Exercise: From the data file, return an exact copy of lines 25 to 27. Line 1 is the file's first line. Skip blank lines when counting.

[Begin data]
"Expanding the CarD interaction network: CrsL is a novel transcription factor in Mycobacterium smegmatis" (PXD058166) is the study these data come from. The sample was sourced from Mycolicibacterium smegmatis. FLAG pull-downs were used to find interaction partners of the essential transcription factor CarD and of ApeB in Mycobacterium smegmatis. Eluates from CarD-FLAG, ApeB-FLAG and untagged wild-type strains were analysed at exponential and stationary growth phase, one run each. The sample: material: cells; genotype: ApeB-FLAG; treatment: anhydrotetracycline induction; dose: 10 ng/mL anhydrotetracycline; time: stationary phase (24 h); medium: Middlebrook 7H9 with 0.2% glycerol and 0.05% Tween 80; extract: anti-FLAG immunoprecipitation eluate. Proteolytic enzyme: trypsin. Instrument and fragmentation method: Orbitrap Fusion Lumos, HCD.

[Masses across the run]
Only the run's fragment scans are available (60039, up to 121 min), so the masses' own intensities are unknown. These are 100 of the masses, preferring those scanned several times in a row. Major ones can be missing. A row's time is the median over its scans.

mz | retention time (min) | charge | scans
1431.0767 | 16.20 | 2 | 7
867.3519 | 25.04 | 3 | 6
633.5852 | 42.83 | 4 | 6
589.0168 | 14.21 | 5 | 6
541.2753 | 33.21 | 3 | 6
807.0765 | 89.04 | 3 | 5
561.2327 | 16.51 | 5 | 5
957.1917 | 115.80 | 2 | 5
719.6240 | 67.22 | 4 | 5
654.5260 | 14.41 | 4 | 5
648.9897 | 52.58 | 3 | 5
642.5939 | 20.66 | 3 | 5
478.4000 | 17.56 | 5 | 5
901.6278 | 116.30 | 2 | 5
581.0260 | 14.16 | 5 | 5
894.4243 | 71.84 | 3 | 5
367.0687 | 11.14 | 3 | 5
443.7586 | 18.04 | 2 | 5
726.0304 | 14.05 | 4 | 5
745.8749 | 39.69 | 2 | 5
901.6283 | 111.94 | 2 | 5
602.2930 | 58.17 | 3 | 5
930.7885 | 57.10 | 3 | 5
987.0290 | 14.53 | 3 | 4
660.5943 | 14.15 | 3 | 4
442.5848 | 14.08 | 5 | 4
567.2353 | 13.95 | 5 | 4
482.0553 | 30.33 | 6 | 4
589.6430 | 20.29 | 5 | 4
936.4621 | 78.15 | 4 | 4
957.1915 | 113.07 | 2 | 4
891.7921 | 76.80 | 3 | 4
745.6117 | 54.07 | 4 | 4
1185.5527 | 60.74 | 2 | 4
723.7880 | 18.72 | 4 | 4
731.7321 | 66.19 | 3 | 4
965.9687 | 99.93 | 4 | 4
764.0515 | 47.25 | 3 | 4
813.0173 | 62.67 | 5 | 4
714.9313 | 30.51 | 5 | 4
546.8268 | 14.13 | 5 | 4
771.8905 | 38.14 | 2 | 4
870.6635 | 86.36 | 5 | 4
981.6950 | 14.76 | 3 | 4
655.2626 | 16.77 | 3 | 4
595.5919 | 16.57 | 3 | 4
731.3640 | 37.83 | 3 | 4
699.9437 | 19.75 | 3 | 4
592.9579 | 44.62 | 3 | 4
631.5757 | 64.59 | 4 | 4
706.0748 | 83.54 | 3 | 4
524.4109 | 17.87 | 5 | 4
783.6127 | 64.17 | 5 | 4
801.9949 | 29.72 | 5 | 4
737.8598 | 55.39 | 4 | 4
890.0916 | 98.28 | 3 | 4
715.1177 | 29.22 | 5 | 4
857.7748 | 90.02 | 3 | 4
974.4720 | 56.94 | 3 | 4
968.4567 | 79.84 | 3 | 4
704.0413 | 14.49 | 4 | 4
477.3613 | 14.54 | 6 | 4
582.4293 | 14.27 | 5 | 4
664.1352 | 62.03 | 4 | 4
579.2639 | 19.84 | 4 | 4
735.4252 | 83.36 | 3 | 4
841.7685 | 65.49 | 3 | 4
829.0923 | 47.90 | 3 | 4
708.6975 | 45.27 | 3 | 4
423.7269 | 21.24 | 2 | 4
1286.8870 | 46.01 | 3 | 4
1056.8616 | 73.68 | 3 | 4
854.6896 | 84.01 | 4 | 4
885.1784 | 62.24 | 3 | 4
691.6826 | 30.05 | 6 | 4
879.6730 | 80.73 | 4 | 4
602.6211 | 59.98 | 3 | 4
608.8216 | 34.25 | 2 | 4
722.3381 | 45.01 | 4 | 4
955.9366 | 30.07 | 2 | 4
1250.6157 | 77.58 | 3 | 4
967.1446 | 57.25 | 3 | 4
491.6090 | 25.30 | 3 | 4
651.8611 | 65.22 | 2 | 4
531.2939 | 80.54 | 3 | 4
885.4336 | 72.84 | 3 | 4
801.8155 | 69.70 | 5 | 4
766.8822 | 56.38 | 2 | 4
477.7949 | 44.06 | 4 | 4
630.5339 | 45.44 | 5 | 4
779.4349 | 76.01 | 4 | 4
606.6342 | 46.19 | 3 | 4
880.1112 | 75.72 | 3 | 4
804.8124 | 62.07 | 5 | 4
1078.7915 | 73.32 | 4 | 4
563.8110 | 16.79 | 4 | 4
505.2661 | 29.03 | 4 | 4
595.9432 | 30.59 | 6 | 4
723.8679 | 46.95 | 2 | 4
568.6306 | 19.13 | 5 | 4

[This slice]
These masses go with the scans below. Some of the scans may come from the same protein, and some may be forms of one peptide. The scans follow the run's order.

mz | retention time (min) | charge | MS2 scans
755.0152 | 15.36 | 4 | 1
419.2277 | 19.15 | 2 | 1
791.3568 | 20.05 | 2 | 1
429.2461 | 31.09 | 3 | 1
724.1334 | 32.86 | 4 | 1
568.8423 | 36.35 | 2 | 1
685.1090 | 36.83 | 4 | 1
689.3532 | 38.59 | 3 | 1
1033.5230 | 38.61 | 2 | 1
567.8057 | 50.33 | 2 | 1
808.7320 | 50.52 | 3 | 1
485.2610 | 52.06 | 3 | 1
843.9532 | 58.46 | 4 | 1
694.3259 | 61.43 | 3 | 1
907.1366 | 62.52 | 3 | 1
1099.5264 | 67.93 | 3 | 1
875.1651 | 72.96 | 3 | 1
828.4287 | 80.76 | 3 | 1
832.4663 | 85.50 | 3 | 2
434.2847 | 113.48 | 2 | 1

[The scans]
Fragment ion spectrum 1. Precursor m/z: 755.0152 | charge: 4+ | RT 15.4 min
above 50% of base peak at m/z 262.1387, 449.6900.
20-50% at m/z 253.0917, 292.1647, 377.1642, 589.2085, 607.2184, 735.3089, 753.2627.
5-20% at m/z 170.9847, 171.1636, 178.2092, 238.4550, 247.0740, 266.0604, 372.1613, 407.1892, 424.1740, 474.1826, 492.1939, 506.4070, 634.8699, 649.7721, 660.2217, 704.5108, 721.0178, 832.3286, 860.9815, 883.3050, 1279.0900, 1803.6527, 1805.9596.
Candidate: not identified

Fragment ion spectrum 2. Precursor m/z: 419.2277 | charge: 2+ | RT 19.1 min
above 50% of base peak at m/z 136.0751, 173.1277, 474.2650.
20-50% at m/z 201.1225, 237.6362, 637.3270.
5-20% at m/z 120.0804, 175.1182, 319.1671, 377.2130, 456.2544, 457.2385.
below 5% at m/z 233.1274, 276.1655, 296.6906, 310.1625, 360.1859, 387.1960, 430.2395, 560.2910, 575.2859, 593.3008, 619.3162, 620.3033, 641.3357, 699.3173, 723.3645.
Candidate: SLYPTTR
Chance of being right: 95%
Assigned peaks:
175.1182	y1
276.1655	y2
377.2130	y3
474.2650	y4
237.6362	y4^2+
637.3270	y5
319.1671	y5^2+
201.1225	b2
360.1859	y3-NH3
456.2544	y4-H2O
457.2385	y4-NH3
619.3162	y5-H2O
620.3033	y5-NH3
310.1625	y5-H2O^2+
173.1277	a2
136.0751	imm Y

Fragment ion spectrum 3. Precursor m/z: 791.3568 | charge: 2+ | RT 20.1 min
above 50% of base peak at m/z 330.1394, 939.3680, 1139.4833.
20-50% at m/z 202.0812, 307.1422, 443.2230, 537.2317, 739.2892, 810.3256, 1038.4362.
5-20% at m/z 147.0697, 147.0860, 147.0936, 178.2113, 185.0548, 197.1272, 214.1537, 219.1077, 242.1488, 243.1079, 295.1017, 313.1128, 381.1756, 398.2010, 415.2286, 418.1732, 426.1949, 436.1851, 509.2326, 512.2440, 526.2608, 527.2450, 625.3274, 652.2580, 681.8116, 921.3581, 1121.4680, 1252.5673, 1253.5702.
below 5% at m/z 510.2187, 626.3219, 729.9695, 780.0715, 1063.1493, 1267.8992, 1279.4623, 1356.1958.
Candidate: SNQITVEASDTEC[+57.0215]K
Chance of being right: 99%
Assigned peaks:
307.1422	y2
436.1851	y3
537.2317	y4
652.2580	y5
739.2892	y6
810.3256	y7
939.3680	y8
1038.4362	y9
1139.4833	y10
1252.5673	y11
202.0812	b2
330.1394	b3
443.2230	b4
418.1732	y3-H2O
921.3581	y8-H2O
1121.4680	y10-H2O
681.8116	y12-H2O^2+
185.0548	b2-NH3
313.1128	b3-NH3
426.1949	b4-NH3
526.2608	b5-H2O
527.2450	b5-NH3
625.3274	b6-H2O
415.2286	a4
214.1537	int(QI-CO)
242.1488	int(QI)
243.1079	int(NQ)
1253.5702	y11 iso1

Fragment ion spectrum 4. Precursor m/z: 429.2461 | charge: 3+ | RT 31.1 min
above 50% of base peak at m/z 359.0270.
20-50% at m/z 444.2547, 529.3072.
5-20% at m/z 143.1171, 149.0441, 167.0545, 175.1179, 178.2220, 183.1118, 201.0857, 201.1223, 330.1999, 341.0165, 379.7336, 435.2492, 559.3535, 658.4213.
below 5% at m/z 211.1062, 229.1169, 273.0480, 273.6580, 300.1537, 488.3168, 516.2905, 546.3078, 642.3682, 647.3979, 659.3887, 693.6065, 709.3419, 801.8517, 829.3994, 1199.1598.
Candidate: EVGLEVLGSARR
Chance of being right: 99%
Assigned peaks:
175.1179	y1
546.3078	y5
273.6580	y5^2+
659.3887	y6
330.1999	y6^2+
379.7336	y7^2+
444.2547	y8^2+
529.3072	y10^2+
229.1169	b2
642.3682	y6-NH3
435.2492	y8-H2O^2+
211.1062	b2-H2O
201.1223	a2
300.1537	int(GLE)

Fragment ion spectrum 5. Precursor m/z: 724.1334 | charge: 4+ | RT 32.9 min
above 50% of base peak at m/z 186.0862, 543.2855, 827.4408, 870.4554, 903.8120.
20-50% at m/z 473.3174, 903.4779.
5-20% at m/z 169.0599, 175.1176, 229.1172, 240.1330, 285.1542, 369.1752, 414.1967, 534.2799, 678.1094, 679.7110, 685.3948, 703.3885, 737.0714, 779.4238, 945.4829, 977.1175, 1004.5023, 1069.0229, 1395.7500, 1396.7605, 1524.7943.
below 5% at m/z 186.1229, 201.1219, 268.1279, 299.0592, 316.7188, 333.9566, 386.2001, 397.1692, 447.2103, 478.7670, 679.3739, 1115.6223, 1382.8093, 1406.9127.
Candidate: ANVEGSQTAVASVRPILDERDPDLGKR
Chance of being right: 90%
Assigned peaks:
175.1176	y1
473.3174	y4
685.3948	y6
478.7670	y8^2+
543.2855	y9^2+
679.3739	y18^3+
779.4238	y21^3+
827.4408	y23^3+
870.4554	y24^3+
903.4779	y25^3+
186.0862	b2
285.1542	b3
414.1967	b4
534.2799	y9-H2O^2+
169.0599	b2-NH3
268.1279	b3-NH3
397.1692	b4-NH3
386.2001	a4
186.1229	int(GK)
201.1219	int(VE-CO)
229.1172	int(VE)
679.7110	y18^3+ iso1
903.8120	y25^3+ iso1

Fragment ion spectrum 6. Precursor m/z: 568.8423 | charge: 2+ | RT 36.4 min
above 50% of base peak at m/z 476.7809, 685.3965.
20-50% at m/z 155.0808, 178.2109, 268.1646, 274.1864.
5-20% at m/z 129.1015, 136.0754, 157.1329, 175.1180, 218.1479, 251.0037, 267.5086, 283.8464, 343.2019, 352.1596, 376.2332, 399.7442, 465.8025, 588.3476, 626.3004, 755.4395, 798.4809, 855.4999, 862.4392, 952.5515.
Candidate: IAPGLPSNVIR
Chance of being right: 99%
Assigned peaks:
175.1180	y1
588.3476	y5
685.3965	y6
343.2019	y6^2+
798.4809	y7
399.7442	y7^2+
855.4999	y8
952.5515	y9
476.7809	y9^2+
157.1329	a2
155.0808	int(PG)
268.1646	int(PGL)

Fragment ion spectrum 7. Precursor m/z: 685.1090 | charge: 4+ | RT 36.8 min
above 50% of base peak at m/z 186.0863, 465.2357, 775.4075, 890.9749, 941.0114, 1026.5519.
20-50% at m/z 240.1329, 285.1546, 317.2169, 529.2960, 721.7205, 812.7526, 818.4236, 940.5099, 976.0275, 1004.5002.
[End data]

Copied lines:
901.6283 | 111.94 | 2 | 5
602.2930 | 58.17 | 3 | 5
930.7885 | 57.10 | 3 | 5